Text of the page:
Dementia is a disorder that disrupts an individual’s everyday life. It is a group of symptoms that affect memory, thinking, and social skills. While there is no definite explanation for what causes dementia, there are factors that increase your risk of developing the disease. Alzheimer’s is the most common type of dementia and it accounts for 60 to 80 percent of all cases. Symptoms tend to develop slowly and worsen over time. The average person with dementia lives 4 to 8 years after diagnosis but can live up to 20 years depending on other factors. The four main types of dementia are: Alzheimer’s disease, vascular dementia, Lewy body dementia, and fronto temporal dementia.
By identifying the causes and risk factors of dementia, you can better eliminate them from your daily habits and prevent the progression of the disease.
Dementia occurs as a result of damage to your brain cells which interrupts the brain cells’ ability to communicate. In turn, the brain region being affected cannot carry out its normal functions and impacts a person’s thinking, behavior, and feelings. Memory loss is often one of the earliest signs of Alzheimer’s. This is because the center of the brain, known as the hippocampus, is responsible for memory and learning in the brain. It is often the first region where brain cells become damaged and there is no cure or treatment that will delay the progression of the disease. In most cases, there are drug treatments that may temporarily improve a person’s symptoms.
The greatest risk factor for someone developing dementia is age. The risk of developing Alzheimer’s doubles approximately every 5 years after the age of 65. Although 1 in every 4 people aged 85-89 have dementia, dementia is not a normal part of the aging process. In fact, about 1 person in every 1000 people below the age of 65 develops dementia. Each person also experiences the symptoms of dementia in a unique way depending on their age.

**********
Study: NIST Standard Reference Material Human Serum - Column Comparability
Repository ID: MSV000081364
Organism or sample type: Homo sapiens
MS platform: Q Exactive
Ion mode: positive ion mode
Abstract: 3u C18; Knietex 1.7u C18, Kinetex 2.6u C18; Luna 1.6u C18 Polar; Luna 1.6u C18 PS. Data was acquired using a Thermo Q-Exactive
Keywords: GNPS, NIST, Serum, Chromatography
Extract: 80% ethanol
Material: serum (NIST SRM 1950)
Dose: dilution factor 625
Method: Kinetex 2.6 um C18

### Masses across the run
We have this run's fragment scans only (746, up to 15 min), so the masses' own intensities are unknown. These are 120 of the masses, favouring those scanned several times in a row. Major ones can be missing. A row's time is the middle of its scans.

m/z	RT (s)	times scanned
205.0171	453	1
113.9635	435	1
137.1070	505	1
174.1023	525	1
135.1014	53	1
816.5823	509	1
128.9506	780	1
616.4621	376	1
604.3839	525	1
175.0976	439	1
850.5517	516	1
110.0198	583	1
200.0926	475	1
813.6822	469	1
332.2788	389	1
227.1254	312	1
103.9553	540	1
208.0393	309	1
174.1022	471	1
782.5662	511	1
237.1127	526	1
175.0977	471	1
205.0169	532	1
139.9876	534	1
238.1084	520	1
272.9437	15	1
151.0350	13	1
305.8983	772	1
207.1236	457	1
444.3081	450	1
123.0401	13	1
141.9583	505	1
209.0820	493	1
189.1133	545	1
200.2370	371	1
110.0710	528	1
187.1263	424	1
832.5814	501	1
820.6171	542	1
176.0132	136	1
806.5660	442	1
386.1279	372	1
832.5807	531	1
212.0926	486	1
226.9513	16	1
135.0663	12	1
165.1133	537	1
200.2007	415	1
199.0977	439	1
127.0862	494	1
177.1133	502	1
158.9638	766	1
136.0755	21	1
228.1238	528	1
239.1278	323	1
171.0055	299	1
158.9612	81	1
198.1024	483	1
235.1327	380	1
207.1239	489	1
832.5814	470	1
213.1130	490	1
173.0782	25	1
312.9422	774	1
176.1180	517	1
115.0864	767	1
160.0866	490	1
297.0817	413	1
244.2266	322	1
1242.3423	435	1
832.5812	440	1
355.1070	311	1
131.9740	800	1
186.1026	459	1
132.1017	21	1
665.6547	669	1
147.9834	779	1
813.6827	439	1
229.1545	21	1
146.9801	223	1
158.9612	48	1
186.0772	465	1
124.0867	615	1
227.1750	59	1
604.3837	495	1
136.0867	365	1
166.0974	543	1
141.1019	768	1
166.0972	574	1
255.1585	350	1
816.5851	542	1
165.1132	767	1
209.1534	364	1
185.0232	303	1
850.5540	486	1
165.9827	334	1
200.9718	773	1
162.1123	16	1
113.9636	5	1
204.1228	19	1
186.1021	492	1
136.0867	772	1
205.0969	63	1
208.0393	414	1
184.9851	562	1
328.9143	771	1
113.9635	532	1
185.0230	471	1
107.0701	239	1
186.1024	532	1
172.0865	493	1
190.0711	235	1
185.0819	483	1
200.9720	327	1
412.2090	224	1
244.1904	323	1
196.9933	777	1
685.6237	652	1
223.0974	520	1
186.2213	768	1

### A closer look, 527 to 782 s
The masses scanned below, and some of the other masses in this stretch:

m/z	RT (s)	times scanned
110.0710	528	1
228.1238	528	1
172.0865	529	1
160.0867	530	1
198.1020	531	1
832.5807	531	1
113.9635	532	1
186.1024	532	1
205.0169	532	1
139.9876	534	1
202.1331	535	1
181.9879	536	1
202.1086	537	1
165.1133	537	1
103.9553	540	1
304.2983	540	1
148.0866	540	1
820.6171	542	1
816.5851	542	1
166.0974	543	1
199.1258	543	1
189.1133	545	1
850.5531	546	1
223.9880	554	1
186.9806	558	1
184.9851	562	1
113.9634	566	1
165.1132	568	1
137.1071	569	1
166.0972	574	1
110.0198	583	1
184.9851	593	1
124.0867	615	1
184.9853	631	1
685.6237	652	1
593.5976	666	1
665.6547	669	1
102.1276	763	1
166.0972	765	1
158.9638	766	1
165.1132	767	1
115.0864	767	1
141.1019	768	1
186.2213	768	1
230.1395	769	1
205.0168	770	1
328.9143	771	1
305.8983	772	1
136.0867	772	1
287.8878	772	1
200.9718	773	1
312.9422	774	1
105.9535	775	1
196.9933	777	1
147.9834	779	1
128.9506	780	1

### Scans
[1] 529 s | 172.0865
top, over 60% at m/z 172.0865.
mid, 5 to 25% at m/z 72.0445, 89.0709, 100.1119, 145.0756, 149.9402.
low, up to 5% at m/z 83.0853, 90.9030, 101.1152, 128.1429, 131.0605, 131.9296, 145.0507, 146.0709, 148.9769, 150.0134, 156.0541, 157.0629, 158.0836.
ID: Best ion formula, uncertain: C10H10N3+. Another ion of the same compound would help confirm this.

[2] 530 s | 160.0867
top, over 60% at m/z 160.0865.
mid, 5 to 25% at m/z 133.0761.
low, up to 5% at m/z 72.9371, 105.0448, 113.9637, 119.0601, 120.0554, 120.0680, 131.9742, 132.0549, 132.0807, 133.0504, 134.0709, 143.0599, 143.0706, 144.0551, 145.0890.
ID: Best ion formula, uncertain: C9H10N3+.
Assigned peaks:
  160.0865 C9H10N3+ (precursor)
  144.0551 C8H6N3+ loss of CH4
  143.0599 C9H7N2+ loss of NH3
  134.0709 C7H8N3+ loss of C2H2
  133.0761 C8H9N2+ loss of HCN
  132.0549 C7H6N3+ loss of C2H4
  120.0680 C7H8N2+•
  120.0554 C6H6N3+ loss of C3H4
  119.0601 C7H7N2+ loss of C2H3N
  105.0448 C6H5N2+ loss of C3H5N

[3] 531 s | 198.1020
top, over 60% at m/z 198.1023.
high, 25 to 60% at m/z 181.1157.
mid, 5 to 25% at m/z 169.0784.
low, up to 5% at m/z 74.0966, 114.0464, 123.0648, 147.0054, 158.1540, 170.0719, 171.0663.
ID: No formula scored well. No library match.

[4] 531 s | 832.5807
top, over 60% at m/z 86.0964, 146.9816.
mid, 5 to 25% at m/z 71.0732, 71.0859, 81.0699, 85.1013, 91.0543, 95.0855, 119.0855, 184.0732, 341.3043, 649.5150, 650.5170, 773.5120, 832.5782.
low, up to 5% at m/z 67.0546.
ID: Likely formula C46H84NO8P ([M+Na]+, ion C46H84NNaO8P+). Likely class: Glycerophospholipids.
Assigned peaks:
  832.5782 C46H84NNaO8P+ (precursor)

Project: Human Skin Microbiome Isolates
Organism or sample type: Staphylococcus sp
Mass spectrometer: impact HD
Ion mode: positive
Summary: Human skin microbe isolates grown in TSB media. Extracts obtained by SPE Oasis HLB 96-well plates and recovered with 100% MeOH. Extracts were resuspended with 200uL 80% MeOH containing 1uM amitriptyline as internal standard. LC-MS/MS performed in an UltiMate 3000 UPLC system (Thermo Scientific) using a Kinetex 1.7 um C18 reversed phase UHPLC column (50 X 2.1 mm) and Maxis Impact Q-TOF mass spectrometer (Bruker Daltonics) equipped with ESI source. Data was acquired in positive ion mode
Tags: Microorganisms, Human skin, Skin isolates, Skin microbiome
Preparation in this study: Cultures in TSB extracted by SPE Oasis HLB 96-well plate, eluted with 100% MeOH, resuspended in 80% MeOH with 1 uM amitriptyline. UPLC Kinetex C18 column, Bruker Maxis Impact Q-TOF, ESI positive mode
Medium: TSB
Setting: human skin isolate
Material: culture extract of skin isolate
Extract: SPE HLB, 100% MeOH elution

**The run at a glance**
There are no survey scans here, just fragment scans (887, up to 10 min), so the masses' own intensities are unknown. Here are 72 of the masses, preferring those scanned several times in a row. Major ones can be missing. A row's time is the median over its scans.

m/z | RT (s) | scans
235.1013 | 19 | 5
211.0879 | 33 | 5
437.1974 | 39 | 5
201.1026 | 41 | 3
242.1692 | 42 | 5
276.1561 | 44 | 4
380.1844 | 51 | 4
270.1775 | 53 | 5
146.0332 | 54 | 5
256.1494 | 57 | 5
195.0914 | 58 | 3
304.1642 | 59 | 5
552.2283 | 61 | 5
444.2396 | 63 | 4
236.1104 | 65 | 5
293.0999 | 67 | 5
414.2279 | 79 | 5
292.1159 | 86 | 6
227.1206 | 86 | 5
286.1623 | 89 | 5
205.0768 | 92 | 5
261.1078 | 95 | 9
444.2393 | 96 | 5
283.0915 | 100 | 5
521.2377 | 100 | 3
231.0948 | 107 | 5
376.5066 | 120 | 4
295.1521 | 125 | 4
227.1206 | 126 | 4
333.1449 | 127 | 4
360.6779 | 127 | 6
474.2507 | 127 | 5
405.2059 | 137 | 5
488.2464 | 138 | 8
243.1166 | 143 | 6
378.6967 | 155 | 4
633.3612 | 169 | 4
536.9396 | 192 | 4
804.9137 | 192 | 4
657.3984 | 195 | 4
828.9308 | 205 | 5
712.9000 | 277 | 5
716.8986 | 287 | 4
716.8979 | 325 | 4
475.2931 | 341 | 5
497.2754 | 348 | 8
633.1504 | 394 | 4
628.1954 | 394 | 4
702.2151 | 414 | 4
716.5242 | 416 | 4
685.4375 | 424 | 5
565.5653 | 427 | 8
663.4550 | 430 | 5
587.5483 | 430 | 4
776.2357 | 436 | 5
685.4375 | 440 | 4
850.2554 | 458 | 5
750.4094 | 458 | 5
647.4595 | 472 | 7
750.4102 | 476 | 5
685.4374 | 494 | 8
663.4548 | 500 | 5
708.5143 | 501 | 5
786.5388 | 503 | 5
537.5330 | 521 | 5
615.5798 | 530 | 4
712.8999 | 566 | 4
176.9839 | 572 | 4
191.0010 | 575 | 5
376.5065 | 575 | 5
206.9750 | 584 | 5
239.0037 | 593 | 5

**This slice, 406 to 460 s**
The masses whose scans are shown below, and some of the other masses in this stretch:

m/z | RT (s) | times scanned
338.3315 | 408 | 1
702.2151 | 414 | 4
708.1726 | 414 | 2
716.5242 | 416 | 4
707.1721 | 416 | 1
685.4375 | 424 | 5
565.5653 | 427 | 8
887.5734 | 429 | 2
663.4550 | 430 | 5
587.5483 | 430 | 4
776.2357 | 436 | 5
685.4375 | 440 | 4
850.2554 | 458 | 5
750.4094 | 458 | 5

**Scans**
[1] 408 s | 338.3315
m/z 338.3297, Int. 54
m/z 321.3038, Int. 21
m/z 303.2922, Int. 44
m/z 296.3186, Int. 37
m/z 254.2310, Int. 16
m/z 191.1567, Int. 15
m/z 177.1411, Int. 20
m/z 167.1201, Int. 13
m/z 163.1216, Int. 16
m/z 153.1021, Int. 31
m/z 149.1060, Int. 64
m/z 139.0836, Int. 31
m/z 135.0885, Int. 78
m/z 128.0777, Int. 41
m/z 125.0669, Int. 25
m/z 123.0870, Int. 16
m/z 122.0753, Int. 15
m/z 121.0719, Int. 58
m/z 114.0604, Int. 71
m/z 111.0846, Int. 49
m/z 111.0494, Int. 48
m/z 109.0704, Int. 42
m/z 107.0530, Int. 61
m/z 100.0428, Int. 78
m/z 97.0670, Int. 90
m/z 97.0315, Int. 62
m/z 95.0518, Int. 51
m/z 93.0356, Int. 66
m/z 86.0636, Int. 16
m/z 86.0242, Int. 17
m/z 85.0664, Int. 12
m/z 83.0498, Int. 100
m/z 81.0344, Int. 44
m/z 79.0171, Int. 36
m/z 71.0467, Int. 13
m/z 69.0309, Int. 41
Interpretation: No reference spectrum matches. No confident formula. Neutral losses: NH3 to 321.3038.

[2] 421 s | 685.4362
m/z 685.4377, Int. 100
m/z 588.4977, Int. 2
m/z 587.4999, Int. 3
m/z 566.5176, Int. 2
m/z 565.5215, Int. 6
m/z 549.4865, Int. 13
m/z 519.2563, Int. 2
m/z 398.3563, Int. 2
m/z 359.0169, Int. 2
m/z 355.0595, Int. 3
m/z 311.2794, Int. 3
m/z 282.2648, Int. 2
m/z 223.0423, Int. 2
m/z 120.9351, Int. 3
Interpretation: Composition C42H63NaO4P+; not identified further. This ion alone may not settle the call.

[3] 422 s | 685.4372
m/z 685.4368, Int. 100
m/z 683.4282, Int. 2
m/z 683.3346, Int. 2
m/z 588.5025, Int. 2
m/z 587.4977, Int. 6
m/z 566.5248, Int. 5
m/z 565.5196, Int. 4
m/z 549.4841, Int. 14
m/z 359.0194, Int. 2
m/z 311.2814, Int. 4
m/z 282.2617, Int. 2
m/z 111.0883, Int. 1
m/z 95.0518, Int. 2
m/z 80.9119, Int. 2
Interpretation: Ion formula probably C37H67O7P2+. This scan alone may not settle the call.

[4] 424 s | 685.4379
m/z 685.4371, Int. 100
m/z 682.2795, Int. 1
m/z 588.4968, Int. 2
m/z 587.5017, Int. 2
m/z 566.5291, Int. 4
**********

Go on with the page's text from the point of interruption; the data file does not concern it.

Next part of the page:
Vascular dementia, often referred to as “post-stroke dementia,” occurs after a stroke blocks an artery in your brain. Depending on the stroke’s severity and condition, it will affect each person differently. With this kind of disease, symptoms will be present immediately following a stroke. A stroke may be unexpected, but you can implement certain lifestyle changes to lower your risk of experiencing one.
Some of the symptoms of vascular dementia are:
- Trouble paying attention
- Reduced ability to organize thoughts or actions
- Decline in ability to analyze a situation, develop an effective plan, and communicate that plan to others
- Difficulty deciding what to do next
- Problems with memory
- Restlessness and agitation
- Unsteady gait
- Sudden or frequent urge to urinate or inability to control passing urine
- Depression or apathy
Genetics and Family History
Alzheimer’s does run in some families, particularly those who are diagnosed with the early onset disease; however these cases only represent 5 percent of all diagnoses. If you have a relative who developed the disease after the age of 65, there is a slight chance that you will be at risk as well. There is genetic testing available for those who want to assess their risk. The most common test looks closely at the APOE (apolipoprotein E) gene found on Chromosome 19. When you are born, you get one of these genes from your mother and one from your father. The results show that if you have 2/2 genes, your brain will actually be protected, whereas if you have two 4/4 genes, your risk will be greatly increased.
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